Well, guess what happened…?
It’s ironic that many of the surfers came from the city and adopted country soul, yet you came from the country and made good in the city by being commercial. You moved the opposite way.
Yes, but I think I had a mix of both, you know what I mean? I had the country soul. I lived it, barefoot doing it rough, you know. My life at Crescent Head was amazing, we were always on the beach, fishing and surfing, though as I wrote in the book no-one surfed the point when we were young. It was until I finished school and I was leaving to go to Sydney and start university when three older blokes bought malibu boards and paddled out the point.
So what year was that? 1957..?
Exactly right. The summer of 1957, 1958. I was in Melbourne in 1956 for the Olympic Games staying with my Godmother when the shortboards first came to Australia. They were shorter but they had that single fin, and that fin allowed surfers to ride the point. They weren’t just going sideways, they were also going up and down the wave. I mean they werent doing re-entries and floaters and things, but they were doing something that no-one else had seen.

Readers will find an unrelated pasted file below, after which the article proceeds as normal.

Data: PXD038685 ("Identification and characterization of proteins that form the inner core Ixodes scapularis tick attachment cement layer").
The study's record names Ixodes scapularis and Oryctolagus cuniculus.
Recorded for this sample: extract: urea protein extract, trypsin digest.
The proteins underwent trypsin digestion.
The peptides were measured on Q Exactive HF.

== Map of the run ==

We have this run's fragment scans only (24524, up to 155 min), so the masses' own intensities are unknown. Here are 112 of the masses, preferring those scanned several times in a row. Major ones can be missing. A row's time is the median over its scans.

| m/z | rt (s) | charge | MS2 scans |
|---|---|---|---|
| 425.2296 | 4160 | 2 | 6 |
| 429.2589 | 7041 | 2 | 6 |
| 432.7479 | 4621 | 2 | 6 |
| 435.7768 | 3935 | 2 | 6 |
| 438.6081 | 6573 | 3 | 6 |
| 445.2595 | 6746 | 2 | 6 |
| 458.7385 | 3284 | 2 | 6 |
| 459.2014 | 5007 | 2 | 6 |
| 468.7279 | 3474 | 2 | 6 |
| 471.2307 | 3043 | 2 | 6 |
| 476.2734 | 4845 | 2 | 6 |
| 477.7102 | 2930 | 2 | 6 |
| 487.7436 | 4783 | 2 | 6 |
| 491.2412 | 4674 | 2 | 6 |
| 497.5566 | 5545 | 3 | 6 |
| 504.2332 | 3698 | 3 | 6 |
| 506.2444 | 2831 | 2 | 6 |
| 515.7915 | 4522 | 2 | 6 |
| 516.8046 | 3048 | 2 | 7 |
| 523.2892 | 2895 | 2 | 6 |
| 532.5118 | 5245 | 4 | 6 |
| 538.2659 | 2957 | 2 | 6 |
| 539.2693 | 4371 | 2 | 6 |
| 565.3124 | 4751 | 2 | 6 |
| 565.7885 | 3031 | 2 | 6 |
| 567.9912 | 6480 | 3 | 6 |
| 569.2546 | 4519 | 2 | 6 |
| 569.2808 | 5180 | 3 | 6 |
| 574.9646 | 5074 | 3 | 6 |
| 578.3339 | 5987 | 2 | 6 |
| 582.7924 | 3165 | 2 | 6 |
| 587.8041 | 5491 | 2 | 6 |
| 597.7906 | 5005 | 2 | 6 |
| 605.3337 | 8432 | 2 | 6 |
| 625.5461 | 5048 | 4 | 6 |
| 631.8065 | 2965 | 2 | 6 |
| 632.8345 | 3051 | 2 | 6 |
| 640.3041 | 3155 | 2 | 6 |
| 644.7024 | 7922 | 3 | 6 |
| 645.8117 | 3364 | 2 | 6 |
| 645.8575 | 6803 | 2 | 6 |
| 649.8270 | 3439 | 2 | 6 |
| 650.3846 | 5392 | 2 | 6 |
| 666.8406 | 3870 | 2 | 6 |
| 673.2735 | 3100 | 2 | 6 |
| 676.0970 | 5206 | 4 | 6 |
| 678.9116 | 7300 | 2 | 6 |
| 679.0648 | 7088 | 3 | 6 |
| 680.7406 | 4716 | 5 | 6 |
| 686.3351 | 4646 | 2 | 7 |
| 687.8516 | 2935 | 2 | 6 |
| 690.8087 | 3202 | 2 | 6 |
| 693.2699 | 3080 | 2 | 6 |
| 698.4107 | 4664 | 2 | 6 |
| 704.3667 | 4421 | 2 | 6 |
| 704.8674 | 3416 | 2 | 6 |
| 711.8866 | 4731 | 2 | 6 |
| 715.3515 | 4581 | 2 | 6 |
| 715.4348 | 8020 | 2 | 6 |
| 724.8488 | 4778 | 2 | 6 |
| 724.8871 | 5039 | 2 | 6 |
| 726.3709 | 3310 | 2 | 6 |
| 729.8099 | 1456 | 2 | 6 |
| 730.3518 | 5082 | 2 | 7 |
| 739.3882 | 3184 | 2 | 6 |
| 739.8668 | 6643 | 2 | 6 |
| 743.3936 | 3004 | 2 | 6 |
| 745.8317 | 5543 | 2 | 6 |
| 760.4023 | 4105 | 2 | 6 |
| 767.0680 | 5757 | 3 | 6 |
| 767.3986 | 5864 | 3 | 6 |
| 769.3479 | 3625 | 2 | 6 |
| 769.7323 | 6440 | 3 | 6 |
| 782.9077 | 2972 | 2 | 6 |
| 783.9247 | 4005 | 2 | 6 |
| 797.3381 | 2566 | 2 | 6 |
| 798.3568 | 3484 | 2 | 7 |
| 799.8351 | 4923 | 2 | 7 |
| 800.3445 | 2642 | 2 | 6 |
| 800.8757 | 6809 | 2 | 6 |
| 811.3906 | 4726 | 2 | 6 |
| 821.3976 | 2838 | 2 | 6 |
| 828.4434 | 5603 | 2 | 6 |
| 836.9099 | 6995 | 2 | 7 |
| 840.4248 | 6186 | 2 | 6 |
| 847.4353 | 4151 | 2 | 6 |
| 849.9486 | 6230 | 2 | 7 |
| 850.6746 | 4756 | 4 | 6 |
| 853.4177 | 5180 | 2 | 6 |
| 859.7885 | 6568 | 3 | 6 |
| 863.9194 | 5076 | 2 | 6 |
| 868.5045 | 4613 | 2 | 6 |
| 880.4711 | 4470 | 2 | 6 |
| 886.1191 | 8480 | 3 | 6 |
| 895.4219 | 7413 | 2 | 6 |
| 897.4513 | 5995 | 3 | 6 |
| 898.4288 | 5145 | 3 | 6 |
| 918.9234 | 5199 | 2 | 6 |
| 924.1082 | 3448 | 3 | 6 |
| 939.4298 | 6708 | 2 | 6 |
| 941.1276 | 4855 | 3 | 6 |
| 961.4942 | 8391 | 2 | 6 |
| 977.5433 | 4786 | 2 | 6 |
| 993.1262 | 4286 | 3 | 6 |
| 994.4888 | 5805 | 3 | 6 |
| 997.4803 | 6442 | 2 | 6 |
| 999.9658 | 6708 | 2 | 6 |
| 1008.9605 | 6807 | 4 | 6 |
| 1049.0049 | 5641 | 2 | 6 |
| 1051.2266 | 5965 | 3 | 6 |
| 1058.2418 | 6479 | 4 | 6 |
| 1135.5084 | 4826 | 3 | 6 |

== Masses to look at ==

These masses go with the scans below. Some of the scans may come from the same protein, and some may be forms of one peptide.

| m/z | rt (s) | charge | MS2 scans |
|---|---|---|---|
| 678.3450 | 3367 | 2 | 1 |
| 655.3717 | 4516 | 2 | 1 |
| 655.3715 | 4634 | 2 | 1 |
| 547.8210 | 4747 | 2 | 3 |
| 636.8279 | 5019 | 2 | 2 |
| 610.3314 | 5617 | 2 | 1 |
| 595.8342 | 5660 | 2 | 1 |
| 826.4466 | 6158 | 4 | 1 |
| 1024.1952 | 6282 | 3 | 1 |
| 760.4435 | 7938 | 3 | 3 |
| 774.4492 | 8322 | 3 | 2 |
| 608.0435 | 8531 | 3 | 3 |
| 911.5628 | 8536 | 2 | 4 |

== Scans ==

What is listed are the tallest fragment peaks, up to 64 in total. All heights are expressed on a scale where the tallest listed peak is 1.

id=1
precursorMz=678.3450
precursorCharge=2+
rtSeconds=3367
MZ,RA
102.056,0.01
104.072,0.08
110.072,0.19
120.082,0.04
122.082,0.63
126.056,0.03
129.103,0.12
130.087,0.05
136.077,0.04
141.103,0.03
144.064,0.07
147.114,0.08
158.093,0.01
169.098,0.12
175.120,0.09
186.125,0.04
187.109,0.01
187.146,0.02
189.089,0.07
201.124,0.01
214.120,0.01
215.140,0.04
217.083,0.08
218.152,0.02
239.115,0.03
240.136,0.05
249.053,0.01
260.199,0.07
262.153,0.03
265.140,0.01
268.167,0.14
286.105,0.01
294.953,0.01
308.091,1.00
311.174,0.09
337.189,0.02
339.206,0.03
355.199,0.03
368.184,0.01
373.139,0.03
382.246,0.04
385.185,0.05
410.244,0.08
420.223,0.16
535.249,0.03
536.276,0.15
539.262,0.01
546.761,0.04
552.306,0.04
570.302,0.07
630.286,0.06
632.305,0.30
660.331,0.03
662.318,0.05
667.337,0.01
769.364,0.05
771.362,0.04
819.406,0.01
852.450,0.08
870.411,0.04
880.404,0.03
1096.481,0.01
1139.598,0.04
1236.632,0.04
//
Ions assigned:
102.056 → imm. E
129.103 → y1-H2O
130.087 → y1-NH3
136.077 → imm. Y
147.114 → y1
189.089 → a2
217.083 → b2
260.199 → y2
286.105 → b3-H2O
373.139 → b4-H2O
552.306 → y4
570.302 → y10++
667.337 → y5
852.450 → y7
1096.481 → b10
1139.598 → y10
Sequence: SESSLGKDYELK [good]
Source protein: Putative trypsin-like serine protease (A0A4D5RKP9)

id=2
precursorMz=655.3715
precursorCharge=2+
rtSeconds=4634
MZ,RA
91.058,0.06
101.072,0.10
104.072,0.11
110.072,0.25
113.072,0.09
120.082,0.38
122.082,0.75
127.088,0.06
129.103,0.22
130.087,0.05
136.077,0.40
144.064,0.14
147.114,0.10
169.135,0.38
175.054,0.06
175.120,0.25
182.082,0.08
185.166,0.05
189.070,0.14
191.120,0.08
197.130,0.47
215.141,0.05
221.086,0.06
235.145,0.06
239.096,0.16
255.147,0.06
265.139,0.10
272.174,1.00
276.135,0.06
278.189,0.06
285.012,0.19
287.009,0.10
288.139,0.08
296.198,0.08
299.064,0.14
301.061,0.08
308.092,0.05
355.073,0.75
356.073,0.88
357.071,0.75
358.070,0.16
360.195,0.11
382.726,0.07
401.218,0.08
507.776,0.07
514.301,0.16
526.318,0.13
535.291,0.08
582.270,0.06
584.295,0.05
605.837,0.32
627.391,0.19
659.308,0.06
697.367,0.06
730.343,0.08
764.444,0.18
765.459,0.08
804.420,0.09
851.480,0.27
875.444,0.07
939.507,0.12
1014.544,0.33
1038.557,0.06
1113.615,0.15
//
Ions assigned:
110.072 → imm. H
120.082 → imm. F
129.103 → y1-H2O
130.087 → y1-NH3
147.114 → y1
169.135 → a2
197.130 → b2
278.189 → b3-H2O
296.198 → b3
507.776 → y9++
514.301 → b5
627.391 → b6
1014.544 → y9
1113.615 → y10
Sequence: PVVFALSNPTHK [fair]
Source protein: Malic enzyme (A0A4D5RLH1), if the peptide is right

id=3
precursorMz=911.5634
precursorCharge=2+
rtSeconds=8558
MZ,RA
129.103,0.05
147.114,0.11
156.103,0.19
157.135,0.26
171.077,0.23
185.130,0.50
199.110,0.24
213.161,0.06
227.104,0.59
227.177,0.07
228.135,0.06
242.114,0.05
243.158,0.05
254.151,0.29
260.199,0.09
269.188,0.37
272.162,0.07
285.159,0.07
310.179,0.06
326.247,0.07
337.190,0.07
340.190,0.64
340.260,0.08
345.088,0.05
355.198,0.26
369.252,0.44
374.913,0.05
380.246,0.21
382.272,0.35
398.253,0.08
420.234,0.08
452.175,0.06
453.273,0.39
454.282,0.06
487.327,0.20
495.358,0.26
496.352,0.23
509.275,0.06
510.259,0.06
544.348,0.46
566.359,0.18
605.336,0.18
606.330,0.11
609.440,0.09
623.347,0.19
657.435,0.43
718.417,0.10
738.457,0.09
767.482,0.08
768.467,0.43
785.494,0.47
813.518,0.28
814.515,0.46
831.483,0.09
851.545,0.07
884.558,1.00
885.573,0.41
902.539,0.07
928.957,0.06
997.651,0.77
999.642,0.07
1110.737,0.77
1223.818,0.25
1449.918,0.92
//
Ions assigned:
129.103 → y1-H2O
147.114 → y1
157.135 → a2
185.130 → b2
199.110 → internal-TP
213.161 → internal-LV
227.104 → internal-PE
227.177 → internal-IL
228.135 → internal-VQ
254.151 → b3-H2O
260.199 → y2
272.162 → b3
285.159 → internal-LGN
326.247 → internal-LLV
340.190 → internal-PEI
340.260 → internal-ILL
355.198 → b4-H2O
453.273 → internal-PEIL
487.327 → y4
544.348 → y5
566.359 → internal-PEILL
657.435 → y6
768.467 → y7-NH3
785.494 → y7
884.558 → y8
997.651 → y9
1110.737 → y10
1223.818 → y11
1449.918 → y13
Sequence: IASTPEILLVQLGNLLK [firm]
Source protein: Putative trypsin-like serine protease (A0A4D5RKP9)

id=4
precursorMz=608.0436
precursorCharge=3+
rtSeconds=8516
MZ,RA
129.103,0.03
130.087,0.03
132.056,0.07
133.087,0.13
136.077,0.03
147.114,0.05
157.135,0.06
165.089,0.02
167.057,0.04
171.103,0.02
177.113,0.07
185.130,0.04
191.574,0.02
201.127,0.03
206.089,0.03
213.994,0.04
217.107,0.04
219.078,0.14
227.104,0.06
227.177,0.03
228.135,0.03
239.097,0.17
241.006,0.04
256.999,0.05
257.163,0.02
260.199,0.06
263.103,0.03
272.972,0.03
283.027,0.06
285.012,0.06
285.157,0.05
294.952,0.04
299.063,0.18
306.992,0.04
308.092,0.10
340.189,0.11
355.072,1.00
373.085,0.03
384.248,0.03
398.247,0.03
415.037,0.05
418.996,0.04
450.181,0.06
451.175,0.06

It was a revelation and it stuck with me right through my university years. I reckon seeing that before I left Crescent lent me towards what I did later in life. I think I might’ve known even if I didn’t fully realise it at the time. I knew I wanted to run my own business, I’d been doing that all my life, you know collecting the cow dung off the reserve and selling it to the old ladies for six pence a barrel load, and getting the pippies off the beach for tuppence a dozen - two cents per dozen!
Can you believe that?
Ha ha...but I’d get eight bob by the end of the day. That’s almost a dollar! I only had to do that 30 or 40 times and I’d paid for my guitar.
That was another thing that surprised me; there’s very little surfing in the early part of the book, but lots of country life and also lots of music. A lot of people may not know about your country upbringing or your musical background.
No…that’s why I wrote a book!
Where can people buy it Shane?
At this point people can only buy it from surf shops. From good shops.
POSTSCRIPT: Shane may go on a speaking tour, and he may also sell books online (if he can figure out the online thing), if either of these things happen we'll announce it on Swellnet.